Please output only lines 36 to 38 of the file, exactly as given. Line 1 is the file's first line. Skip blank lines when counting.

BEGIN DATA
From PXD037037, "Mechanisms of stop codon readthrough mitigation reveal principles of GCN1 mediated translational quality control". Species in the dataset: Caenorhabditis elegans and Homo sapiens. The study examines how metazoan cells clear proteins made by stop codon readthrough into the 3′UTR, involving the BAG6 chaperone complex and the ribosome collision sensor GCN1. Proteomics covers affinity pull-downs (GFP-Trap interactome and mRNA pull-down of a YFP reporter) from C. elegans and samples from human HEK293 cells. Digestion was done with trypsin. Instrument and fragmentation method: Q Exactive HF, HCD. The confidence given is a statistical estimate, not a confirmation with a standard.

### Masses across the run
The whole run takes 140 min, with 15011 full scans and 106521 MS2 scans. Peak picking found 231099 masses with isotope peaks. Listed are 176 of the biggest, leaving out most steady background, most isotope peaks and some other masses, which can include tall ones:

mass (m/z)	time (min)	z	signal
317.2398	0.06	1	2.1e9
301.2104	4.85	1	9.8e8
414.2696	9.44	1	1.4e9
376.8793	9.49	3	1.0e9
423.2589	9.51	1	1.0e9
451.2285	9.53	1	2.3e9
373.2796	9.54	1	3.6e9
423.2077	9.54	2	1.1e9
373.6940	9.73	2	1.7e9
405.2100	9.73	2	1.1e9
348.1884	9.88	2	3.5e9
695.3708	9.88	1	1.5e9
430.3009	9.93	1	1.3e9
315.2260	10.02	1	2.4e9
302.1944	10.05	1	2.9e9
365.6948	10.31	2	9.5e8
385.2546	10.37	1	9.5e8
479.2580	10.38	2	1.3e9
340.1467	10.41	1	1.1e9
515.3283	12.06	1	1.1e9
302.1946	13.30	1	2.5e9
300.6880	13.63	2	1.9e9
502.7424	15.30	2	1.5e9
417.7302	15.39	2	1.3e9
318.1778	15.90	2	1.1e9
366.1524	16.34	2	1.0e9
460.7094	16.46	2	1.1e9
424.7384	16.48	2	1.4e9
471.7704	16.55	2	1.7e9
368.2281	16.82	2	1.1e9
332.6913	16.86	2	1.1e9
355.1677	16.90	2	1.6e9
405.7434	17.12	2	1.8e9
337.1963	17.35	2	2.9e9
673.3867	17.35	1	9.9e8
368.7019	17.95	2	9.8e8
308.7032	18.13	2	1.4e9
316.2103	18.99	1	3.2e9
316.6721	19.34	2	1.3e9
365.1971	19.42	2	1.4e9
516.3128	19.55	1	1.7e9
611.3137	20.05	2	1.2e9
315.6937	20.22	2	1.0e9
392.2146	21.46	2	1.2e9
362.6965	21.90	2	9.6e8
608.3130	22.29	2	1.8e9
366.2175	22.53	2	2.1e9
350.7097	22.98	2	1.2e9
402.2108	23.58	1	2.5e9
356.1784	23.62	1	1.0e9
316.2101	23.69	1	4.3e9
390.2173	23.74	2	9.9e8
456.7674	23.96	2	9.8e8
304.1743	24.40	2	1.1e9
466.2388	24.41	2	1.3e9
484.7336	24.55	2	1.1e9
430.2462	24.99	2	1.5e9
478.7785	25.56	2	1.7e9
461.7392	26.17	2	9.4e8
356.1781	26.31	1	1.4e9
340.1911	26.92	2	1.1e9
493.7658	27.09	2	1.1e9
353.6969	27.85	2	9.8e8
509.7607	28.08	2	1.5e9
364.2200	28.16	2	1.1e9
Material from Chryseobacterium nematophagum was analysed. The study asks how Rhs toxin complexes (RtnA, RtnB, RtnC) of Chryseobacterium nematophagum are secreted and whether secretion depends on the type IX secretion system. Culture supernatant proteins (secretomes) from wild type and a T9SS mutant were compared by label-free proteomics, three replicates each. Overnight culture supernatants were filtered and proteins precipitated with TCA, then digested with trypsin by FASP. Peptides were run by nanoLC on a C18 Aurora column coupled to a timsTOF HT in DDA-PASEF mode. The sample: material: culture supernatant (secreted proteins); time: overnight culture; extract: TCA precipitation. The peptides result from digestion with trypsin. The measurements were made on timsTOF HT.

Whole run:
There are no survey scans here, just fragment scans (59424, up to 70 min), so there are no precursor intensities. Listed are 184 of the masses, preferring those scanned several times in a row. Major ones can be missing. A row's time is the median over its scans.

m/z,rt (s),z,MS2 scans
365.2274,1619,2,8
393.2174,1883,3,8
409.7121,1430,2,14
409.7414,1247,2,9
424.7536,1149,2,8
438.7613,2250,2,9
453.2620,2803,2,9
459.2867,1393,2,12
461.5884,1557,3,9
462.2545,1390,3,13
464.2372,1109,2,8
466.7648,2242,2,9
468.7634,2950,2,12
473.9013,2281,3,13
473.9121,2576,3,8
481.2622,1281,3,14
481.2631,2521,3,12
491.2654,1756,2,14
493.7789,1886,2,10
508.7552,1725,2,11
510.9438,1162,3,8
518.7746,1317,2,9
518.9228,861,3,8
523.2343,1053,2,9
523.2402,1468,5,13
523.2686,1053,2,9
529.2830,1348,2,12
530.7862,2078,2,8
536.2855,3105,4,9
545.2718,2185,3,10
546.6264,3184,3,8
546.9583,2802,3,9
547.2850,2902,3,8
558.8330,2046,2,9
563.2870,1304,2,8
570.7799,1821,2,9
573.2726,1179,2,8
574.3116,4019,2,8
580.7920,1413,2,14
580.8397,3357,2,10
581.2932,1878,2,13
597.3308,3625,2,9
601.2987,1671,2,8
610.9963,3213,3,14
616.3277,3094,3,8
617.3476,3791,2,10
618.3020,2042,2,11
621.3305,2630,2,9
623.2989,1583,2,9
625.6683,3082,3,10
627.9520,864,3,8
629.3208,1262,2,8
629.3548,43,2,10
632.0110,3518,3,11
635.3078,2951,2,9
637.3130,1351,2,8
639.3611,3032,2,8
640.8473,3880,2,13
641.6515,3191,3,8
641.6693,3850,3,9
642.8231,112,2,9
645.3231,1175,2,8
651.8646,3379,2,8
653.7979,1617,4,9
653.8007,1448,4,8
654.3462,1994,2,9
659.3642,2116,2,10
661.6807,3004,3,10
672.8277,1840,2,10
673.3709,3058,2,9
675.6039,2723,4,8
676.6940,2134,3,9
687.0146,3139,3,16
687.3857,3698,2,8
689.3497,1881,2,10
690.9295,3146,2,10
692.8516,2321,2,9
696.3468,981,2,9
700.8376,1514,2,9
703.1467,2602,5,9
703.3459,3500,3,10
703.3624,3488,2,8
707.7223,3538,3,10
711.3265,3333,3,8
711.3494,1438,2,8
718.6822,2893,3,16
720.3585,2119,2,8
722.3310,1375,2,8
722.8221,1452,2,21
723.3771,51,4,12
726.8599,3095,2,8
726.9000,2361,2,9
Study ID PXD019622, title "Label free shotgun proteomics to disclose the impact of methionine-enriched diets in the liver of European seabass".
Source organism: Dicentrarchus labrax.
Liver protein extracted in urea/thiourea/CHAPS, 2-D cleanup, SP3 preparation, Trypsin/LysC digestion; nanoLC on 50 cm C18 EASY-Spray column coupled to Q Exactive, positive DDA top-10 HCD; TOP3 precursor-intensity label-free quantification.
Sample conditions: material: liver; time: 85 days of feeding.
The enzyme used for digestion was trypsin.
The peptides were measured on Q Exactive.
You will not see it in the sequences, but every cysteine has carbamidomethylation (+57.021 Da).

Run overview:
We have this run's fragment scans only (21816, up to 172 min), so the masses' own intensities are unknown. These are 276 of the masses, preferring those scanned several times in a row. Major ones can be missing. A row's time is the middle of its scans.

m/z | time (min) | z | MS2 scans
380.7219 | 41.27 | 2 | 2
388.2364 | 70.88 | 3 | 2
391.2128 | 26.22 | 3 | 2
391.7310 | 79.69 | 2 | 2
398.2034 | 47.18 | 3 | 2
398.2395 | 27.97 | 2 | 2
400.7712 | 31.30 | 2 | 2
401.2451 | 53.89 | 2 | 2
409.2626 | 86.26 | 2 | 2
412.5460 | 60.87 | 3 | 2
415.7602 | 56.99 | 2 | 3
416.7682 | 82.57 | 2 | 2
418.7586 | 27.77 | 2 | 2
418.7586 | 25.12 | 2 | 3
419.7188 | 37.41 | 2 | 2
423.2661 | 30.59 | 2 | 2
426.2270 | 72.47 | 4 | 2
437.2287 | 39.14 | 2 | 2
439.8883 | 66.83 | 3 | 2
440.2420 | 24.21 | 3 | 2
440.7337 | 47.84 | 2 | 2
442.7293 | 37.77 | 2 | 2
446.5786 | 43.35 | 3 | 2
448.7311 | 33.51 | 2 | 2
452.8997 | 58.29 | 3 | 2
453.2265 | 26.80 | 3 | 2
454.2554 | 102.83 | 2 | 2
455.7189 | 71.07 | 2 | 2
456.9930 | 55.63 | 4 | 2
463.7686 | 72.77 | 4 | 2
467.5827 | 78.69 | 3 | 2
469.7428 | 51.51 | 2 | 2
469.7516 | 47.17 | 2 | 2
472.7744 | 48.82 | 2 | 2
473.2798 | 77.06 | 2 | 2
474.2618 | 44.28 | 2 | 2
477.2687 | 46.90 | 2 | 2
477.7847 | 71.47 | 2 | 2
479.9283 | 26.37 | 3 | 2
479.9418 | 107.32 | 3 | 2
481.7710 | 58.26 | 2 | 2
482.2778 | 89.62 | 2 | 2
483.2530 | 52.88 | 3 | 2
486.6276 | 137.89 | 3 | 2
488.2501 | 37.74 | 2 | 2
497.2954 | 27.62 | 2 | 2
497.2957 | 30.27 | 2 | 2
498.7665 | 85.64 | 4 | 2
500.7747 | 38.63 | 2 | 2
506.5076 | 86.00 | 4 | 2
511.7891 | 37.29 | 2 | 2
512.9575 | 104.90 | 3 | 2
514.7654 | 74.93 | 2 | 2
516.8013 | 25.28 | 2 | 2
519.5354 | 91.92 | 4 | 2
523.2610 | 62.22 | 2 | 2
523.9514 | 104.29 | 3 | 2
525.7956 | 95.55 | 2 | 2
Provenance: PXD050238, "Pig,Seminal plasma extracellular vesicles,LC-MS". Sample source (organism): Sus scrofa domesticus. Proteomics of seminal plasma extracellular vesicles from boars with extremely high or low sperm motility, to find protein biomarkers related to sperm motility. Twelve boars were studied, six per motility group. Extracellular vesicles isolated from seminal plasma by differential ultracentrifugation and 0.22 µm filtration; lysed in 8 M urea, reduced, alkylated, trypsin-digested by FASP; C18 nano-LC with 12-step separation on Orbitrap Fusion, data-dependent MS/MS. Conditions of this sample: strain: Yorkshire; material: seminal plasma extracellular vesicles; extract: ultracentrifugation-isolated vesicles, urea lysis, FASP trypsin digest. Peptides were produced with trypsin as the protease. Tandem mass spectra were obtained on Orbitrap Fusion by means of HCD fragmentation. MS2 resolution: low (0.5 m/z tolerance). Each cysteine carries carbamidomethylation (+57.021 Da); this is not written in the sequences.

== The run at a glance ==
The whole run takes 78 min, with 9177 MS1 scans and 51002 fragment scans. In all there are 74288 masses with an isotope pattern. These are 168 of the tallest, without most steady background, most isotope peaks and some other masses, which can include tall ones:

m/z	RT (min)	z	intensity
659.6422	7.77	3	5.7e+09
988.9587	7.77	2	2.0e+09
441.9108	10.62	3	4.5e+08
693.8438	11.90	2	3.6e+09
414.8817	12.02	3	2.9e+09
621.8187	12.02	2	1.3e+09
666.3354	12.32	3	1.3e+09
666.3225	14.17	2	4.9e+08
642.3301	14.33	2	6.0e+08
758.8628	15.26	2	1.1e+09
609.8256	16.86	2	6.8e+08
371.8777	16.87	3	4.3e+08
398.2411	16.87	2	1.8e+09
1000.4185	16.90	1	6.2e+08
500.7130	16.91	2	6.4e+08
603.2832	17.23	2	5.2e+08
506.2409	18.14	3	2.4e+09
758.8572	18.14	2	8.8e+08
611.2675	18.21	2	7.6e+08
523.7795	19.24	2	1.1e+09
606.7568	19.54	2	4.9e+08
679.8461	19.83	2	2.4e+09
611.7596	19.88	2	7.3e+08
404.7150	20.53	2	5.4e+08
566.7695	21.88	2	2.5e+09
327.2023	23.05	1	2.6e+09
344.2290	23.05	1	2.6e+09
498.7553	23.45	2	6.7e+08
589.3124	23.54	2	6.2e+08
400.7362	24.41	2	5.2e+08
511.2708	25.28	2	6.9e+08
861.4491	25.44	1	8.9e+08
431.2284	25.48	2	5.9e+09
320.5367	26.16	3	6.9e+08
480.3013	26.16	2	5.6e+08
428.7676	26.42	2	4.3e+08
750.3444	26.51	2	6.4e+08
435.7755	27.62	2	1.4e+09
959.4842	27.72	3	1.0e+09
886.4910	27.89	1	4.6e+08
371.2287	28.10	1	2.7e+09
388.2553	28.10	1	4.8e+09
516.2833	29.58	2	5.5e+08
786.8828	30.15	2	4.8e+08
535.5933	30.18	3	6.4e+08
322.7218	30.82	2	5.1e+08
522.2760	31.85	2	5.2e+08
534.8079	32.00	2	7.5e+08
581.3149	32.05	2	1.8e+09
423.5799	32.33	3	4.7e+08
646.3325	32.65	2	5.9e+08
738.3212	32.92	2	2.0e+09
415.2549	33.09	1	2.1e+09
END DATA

355.1677	16.90	2	1.6e9
405.7434	17.12	2	1.8e9
337.1963	17.35	2	2.9e9